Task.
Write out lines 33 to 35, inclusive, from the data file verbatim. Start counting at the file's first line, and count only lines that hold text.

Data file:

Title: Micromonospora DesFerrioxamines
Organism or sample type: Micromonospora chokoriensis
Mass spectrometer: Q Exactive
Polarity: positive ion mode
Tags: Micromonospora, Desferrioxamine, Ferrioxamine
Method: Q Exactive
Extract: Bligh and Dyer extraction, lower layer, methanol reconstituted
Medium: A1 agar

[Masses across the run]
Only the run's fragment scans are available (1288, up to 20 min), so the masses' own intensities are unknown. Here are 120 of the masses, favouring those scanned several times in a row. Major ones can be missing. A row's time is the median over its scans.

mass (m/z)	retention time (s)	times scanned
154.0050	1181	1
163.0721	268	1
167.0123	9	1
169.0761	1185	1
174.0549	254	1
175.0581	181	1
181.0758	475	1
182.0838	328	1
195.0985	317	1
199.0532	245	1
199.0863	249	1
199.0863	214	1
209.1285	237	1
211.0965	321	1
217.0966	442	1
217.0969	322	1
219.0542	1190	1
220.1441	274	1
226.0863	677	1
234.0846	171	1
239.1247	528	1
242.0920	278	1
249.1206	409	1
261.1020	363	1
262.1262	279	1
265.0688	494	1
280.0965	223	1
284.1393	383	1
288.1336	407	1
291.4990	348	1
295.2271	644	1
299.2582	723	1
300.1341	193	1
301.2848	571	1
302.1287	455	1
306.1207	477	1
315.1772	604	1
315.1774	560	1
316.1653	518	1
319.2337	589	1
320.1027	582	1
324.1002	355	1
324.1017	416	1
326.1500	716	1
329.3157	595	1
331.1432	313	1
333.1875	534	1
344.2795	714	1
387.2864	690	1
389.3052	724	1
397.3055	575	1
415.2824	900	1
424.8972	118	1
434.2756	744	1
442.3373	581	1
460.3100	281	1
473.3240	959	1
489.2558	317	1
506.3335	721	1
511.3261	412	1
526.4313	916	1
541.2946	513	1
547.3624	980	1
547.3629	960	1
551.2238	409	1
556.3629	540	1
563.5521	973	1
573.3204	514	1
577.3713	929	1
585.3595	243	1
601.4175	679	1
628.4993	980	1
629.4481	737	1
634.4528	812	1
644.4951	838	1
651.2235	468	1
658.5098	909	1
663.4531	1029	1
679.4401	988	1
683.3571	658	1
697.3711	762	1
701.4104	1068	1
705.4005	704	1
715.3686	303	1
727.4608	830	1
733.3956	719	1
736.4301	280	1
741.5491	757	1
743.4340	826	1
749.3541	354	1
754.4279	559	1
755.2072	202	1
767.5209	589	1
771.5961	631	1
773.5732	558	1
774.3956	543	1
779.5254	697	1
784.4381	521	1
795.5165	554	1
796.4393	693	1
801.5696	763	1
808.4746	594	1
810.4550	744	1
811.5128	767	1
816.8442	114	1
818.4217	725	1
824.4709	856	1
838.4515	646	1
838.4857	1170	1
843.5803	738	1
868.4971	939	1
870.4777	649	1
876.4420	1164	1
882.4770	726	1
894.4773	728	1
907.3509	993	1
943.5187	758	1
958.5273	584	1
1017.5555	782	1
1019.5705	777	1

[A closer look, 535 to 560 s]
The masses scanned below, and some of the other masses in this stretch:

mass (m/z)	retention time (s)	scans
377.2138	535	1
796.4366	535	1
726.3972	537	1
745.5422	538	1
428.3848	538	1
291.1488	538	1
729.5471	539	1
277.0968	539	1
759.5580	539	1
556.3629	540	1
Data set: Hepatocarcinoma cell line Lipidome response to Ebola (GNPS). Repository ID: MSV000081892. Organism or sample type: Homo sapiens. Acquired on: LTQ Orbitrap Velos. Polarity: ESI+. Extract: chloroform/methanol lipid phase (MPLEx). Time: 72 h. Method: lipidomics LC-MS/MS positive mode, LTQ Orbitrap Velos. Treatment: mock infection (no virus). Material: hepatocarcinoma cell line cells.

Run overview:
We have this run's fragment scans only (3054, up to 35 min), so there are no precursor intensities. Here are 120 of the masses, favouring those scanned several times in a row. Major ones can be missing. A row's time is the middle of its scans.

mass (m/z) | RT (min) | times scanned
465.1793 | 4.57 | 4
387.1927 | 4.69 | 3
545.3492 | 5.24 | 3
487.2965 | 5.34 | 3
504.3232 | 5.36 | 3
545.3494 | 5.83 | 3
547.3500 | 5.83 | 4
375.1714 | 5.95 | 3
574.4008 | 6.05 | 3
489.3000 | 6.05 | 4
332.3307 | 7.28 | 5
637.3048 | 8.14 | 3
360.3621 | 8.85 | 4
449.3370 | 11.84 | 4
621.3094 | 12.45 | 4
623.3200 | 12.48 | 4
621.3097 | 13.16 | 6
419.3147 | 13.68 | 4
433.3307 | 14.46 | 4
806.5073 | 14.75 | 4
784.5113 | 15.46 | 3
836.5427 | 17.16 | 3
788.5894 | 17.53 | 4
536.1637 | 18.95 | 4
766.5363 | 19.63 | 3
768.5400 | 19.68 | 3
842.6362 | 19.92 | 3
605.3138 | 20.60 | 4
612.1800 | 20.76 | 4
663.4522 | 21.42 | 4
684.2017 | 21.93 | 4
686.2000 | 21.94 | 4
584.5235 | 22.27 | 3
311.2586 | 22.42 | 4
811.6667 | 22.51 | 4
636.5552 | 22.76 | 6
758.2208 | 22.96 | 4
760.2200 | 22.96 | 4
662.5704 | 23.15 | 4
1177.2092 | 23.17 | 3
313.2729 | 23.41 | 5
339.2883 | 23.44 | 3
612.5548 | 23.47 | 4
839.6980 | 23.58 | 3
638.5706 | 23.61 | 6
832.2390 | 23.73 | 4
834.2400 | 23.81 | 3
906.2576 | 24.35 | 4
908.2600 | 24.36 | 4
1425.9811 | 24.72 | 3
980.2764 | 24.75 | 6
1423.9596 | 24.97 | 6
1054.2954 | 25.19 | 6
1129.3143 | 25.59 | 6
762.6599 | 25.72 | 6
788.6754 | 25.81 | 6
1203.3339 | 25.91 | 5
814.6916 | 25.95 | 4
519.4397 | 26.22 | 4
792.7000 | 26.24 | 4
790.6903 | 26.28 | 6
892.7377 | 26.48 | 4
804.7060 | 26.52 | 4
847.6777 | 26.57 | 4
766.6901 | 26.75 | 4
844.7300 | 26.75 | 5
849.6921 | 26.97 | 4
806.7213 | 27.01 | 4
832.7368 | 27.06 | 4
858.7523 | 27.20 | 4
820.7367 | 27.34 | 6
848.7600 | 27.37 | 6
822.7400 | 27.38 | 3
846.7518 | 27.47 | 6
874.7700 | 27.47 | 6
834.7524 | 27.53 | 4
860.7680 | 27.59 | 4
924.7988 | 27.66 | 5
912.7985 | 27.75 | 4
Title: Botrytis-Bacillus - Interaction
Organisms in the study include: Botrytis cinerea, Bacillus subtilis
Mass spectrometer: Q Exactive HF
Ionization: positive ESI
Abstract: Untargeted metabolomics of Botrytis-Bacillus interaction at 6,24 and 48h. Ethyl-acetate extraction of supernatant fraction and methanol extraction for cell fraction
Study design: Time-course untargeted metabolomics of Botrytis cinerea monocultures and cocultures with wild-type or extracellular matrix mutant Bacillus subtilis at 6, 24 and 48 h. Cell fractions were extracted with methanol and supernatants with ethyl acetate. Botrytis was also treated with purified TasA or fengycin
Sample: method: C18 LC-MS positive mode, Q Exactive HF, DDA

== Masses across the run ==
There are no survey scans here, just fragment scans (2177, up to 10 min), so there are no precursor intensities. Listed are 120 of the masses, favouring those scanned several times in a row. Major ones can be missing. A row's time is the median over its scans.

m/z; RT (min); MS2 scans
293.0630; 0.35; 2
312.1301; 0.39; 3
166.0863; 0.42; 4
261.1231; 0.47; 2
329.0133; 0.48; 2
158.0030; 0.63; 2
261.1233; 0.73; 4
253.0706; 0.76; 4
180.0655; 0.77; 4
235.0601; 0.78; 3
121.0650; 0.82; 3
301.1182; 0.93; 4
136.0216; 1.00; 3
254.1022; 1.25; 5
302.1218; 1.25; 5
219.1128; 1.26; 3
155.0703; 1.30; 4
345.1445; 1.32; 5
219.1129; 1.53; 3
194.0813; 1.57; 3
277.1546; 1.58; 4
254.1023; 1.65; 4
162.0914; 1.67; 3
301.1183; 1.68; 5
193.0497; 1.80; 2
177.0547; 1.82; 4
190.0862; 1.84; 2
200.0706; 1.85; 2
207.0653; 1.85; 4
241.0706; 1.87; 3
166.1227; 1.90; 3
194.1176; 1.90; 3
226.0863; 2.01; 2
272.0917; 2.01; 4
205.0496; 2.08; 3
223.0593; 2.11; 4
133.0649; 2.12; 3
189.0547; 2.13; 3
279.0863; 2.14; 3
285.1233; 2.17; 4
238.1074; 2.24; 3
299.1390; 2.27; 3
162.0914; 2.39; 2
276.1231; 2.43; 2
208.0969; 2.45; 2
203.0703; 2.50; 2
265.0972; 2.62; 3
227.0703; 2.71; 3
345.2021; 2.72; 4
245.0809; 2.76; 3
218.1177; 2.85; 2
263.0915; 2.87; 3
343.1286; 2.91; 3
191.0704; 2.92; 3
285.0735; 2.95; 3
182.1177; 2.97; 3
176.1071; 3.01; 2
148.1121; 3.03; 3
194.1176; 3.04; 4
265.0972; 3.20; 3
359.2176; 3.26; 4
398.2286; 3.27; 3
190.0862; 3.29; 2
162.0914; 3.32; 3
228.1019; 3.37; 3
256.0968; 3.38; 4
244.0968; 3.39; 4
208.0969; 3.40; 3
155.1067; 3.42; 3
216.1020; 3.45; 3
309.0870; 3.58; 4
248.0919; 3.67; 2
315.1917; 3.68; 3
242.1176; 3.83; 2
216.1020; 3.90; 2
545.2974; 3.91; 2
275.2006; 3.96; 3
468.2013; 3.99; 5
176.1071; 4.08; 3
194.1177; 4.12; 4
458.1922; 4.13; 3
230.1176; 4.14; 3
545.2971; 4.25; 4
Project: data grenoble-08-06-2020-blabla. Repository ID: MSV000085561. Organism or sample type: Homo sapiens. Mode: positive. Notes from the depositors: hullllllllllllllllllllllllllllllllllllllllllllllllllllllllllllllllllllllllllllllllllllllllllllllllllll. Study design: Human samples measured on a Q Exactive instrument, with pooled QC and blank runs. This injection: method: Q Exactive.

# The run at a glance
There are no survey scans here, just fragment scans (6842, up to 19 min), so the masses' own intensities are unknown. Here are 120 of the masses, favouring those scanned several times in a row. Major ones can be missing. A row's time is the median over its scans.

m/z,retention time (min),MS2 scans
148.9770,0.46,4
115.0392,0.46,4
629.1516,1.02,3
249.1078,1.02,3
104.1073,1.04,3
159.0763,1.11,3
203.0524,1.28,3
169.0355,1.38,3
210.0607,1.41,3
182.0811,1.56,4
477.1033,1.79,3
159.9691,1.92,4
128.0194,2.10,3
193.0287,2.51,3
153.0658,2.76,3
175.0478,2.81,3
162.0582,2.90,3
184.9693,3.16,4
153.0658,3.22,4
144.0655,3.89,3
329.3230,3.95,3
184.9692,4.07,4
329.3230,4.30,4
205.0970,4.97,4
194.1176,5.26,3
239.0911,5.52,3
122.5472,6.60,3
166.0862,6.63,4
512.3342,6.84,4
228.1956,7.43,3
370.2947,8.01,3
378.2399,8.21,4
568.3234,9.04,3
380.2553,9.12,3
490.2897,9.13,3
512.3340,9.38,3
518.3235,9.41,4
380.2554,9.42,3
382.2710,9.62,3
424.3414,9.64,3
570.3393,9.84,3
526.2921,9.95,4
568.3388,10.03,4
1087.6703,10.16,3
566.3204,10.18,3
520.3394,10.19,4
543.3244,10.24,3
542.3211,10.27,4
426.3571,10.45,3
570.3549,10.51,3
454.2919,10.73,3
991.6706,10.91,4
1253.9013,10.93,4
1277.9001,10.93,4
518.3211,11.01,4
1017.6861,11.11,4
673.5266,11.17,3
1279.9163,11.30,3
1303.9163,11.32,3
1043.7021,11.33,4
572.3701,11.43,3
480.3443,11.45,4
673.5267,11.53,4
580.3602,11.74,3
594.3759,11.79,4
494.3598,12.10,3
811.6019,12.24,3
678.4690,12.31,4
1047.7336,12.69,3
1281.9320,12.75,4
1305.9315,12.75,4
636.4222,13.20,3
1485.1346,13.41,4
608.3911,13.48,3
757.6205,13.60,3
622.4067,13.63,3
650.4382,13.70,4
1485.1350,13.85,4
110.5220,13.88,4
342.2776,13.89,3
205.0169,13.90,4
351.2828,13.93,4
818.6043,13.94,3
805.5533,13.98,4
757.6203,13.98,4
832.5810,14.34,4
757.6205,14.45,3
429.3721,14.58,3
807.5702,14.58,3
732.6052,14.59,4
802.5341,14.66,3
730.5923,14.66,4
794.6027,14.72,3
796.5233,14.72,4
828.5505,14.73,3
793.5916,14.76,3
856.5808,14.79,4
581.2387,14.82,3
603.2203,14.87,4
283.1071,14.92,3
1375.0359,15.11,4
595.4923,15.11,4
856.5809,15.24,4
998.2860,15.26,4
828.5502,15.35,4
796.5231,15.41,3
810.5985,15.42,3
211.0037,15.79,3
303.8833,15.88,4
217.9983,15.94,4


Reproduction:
242.0920	278	1
249.1206	409	1
261.1020	363	1